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Security in Context: The BeyondTrust Blog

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Bringing you news and commentary on solutions and strategies for protecting critical IT infrastructure in the context of your business.

Data Lost: Covering Your Assets

Posted May 4, 2012    Peter McCalister

According to a recent CDW poll, one in four organizations experienced data loss in the past two years. Imagine the amount of customer, student, employee and patient information lost because of those incidents, never mind the ones that go unreported.

Aligning with this shocking stat is that according to the same study, the number of people accessing business networks increased by 41 percent during the last two years. If we can learn anything from this stat, we must consider partners as potential insider threats too. Information assets are some of the most important ingredients to a corporation’s success, but also the hardest to effectively protect across the extended enterprise given the proliferation of distributed users’ communities, mobile devices, virtualized platforms and cloud computing.

While it is important to provide the information and access necessary for third-party resources to do their jobs, at the same time it’s irresponsible to allow vendors free reign over sensitive data or network assets. An all or nothing approach to granting users access doesn’t work here. Effective privileged identity management coupled with comprehensive knowledge of your partners’ and vendors’ security policies and practices is the best way to safeguard your company’s most valued assets.

A recent Ponemon Institute study discovered that organizations suffering a data loss in 2011 paid an average of $5.5 million per breach, which translates into $194 per record lost. Human nature is the weakest link when it comes to the intersection of people, processes and technology. You can’t rely on everyone being a saint or competent all of the time. It’s not just malicious employees’ intent on destroying information systems that can cause havoc, but also the negligent, misinformed, and downright nosey, who can compromise sensitive data. In most situations it’s more often than not the case that such people have way too much privileged access – admin rights on the desktop, root password on server – for the role they are required to play.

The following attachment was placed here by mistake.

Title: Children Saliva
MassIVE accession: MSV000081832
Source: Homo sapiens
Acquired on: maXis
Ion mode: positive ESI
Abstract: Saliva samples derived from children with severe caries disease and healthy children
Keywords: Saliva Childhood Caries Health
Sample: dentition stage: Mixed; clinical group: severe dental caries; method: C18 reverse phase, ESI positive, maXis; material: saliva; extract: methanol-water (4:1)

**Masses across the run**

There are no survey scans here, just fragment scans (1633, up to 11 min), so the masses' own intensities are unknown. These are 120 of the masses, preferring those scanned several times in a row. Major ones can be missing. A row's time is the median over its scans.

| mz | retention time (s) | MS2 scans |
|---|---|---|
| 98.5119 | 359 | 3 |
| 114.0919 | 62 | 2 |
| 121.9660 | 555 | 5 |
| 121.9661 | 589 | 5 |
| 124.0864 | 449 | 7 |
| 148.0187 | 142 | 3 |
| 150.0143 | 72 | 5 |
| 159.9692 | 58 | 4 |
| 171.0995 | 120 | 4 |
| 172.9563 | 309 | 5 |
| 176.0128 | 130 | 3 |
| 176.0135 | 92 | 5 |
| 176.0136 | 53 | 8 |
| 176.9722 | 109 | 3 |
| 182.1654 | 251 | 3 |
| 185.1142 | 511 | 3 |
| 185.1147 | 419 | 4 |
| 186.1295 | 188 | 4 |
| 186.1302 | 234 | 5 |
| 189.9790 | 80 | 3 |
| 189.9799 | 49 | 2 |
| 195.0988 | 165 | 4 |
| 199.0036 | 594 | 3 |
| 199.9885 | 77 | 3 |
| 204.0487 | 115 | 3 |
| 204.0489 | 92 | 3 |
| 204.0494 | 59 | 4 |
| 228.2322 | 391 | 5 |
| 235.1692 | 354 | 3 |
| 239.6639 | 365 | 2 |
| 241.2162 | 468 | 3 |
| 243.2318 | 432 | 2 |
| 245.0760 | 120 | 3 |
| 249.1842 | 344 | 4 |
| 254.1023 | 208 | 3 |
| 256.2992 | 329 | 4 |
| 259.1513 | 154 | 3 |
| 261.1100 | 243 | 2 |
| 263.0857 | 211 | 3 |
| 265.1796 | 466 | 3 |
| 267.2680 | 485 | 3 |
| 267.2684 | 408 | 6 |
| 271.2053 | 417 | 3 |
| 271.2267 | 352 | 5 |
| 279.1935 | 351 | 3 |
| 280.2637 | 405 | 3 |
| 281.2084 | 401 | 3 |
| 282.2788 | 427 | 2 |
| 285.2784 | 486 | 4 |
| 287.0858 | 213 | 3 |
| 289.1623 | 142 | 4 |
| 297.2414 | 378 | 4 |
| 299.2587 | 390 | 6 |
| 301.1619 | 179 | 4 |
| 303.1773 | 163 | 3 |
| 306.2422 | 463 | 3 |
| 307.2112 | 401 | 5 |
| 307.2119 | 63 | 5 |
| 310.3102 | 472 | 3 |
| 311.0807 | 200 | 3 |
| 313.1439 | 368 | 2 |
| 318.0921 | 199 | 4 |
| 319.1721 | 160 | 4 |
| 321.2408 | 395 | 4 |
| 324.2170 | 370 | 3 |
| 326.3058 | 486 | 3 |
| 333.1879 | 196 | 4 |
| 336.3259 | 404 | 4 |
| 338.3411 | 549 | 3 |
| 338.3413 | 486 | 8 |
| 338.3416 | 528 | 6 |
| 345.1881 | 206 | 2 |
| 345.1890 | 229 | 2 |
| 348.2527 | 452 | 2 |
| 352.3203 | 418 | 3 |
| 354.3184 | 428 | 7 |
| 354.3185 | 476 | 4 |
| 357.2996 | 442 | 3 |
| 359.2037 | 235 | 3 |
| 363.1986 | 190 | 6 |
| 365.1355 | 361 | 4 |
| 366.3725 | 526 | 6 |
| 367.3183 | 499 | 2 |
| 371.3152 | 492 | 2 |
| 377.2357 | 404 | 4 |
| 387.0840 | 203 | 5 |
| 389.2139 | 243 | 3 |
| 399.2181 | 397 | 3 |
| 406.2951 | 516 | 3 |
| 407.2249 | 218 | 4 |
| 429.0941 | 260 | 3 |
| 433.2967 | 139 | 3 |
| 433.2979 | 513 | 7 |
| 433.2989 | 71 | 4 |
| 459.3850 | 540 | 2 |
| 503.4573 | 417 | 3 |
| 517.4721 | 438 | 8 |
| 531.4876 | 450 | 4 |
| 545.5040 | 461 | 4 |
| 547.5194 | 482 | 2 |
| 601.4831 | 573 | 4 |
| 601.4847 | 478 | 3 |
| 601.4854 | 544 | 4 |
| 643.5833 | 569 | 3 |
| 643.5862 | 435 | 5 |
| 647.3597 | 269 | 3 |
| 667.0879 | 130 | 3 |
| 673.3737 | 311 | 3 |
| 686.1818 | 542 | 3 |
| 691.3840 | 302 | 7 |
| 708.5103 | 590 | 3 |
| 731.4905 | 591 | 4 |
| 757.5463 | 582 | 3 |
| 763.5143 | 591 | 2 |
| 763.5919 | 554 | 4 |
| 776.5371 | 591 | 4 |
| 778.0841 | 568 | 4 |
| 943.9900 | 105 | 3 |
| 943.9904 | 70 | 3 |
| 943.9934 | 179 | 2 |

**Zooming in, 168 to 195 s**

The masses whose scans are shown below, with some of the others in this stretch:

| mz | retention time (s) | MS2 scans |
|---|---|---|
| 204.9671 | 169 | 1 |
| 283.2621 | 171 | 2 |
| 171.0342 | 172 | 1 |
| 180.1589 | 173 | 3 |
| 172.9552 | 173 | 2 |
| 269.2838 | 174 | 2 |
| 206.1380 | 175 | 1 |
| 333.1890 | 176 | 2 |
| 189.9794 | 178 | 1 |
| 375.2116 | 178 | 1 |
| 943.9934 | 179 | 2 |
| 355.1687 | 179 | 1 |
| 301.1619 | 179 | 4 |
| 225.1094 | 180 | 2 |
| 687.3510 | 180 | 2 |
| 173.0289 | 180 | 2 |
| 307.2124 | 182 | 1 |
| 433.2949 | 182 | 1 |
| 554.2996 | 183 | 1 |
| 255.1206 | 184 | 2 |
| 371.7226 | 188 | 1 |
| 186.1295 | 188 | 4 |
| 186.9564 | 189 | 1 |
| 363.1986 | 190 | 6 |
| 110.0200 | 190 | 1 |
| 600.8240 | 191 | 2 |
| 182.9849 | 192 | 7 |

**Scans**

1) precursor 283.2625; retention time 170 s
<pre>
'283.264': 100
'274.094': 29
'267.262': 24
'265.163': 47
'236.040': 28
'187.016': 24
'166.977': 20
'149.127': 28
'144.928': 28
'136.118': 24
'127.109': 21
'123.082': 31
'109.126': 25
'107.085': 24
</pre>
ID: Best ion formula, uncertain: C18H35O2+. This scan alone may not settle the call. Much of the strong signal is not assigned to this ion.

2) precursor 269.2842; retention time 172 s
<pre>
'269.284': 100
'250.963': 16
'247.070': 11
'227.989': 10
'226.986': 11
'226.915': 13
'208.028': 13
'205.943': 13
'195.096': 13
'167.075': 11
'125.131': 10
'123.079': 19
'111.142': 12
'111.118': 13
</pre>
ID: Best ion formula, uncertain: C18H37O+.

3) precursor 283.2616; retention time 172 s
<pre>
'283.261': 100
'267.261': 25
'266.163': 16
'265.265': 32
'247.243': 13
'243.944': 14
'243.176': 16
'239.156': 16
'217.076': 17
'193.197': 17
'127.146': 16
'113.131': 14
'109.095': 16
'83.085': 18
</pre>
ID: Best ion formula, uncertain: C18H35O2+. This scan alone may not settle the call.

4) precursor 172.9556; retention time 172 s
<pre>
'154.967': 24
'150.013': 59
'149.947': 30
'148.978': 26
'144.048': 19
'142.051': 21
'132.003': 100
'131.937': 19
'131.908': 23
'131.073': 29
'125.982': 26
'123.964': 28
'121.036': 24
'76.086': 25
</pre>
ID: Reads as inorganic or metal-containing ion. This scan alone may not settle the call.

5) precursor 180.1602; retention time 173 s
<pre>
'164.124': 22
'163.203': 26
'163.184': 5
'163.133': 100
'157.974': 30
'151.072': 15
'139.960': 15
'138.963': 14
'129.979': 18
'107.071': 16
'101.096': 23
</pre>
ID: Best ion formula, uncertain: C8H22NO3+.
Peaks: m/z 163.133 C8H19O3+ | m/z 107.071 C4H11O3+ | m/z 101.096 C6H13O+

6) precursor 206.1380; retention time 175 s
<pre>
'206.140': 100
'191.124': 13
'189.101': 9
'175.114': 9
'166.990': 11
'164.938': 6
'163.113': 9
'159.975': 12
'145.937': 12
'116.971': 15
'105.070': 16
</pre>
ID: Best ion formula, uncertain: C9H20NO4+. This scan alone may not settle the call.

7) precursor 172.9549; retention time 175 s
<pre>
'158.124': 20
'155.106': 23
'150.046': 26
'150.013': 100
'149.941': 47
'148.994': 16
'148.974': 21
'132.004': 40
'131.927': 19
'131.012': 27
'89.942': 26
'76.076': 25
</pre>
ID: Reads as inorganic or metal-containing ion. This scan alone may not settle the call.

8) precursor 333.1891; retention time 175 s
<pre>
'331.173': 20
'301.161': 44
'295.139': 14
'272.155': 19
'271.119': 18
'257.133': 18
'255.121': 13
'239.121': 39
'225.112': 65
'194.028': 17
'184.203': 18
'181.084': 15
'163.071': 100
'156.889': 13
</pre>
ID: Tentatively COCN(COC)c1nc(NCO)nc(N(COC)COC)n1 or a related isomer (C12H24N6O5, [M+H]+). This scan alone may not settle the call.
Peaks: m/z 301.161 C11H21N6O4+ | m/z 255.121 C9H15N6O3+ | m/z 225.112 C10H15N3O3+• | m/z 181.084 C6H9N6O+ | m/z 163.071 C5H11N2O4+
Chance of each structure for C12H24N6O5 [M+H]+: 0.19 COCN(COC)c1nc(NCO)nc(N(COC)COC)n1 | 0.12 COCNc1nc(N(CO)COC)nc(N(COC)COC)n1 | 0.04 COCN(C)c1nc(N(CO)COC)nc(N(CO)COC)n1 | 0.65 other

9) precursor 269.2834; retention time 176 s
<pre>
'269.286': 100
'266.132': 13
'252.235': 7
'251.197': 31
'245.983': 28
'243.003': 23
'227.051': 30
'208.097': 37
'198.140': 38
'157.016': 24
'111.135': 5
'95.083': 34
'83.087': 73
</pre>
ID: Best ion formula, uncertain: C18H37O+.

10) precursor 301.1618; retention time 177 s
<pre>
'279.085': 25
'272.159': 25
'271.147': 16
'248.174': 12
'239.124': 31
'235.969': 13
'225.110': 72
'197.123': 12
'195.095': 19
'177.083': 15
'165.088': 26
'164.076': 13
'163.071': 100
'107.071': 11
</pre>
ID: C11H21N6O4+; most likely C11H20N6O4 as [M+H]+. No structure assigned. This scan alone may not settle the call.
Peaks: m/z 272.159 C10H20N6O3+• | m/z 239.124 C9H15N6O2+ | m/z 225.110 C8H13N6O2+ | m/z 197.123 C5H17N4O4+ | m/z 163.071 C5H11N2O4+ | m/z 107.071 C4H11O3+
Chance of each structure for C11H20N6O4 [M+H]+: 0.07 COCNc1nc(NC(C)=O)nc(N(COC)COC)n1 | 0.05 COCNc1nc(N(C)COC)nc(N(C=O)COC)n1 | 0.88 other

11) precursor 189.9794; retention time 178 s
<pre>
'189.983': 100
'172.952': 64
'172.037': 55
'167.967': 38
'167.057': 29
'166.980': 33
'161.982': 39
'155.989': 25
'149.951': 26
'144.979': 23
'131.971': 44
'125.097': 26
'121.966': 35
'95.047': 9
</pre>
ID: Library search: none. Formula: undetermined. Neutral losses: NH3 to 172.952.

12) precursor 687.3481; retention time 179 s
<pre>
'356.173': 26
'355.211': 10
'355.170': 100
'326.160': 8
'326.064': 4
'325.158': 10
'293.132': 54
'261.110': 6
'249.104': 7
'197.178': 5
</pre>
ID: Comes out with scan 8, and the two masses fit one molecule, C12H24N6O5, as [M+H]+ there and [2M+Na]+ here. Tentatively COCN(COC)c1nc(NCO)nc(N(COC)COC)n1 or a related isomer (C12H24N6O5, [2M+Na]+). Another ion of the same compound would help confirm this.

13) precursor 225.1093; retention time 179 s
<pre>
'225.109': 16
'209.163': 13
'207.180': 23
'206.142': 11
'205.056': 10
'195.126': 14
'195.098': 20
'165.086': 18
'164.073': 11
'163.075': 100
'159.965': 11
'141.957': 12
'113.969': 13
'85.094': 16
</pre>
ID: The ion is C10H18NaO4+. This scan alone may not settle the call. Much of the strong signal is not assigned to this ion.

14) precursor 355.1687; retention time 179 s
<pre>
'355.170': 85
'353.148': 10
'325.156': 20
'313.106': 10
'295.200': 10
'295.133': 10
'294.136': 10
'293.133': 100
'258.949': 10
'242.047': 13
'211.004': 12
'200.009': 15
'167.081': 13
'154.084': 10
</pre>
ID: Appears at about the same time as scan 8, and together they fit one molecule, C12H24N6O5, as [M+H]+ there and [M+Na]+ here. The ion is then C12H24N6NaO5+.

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Failing the Security Basics: Backoff Point-of-Sale Malware

Posted August 22, 2014    Marc Maiffret

At the beginning of this month, US-CERT issued a security alert relating to a string of breaches that had been targeting Point of Sale (POS) systems. The alert details that attackers were leveraging brute forcing tools to target common remote desktop applications such as Microsoft’s Remote Desktop, Apple Remote Desktop, Splashtop and LogMeIn among others….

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Troubleshooting Windows Privilege Management Rules with Policy Monitor

Posted August 21, 2014    Jason Silva

When defining and testing PowerBroker for Windows rules for production or pilots, customers sometimes tell us, “I don’t think this policy / program is working.” This is usually a case of the policy not properly triggering because of the way the rule was created. A unique feature of PowerBroker for Windows compared to other solutions is a client-side…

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BeyondTrust Webcast: Darren Mar-Elia’s 4 Active Directory Change Scenarios to Track

Posted August 20, 2014    Chris Burd

In our latest webcast, we joined Darren Mar-Elia, CTO at SDM Software, to discuss best practices for Active Directory (AD) change management. Here are some key takeaways from the presentation, followed by a link to a full-length video of the presentation. Mar-Elia kicks things off with a critical insight: that the best AD change management…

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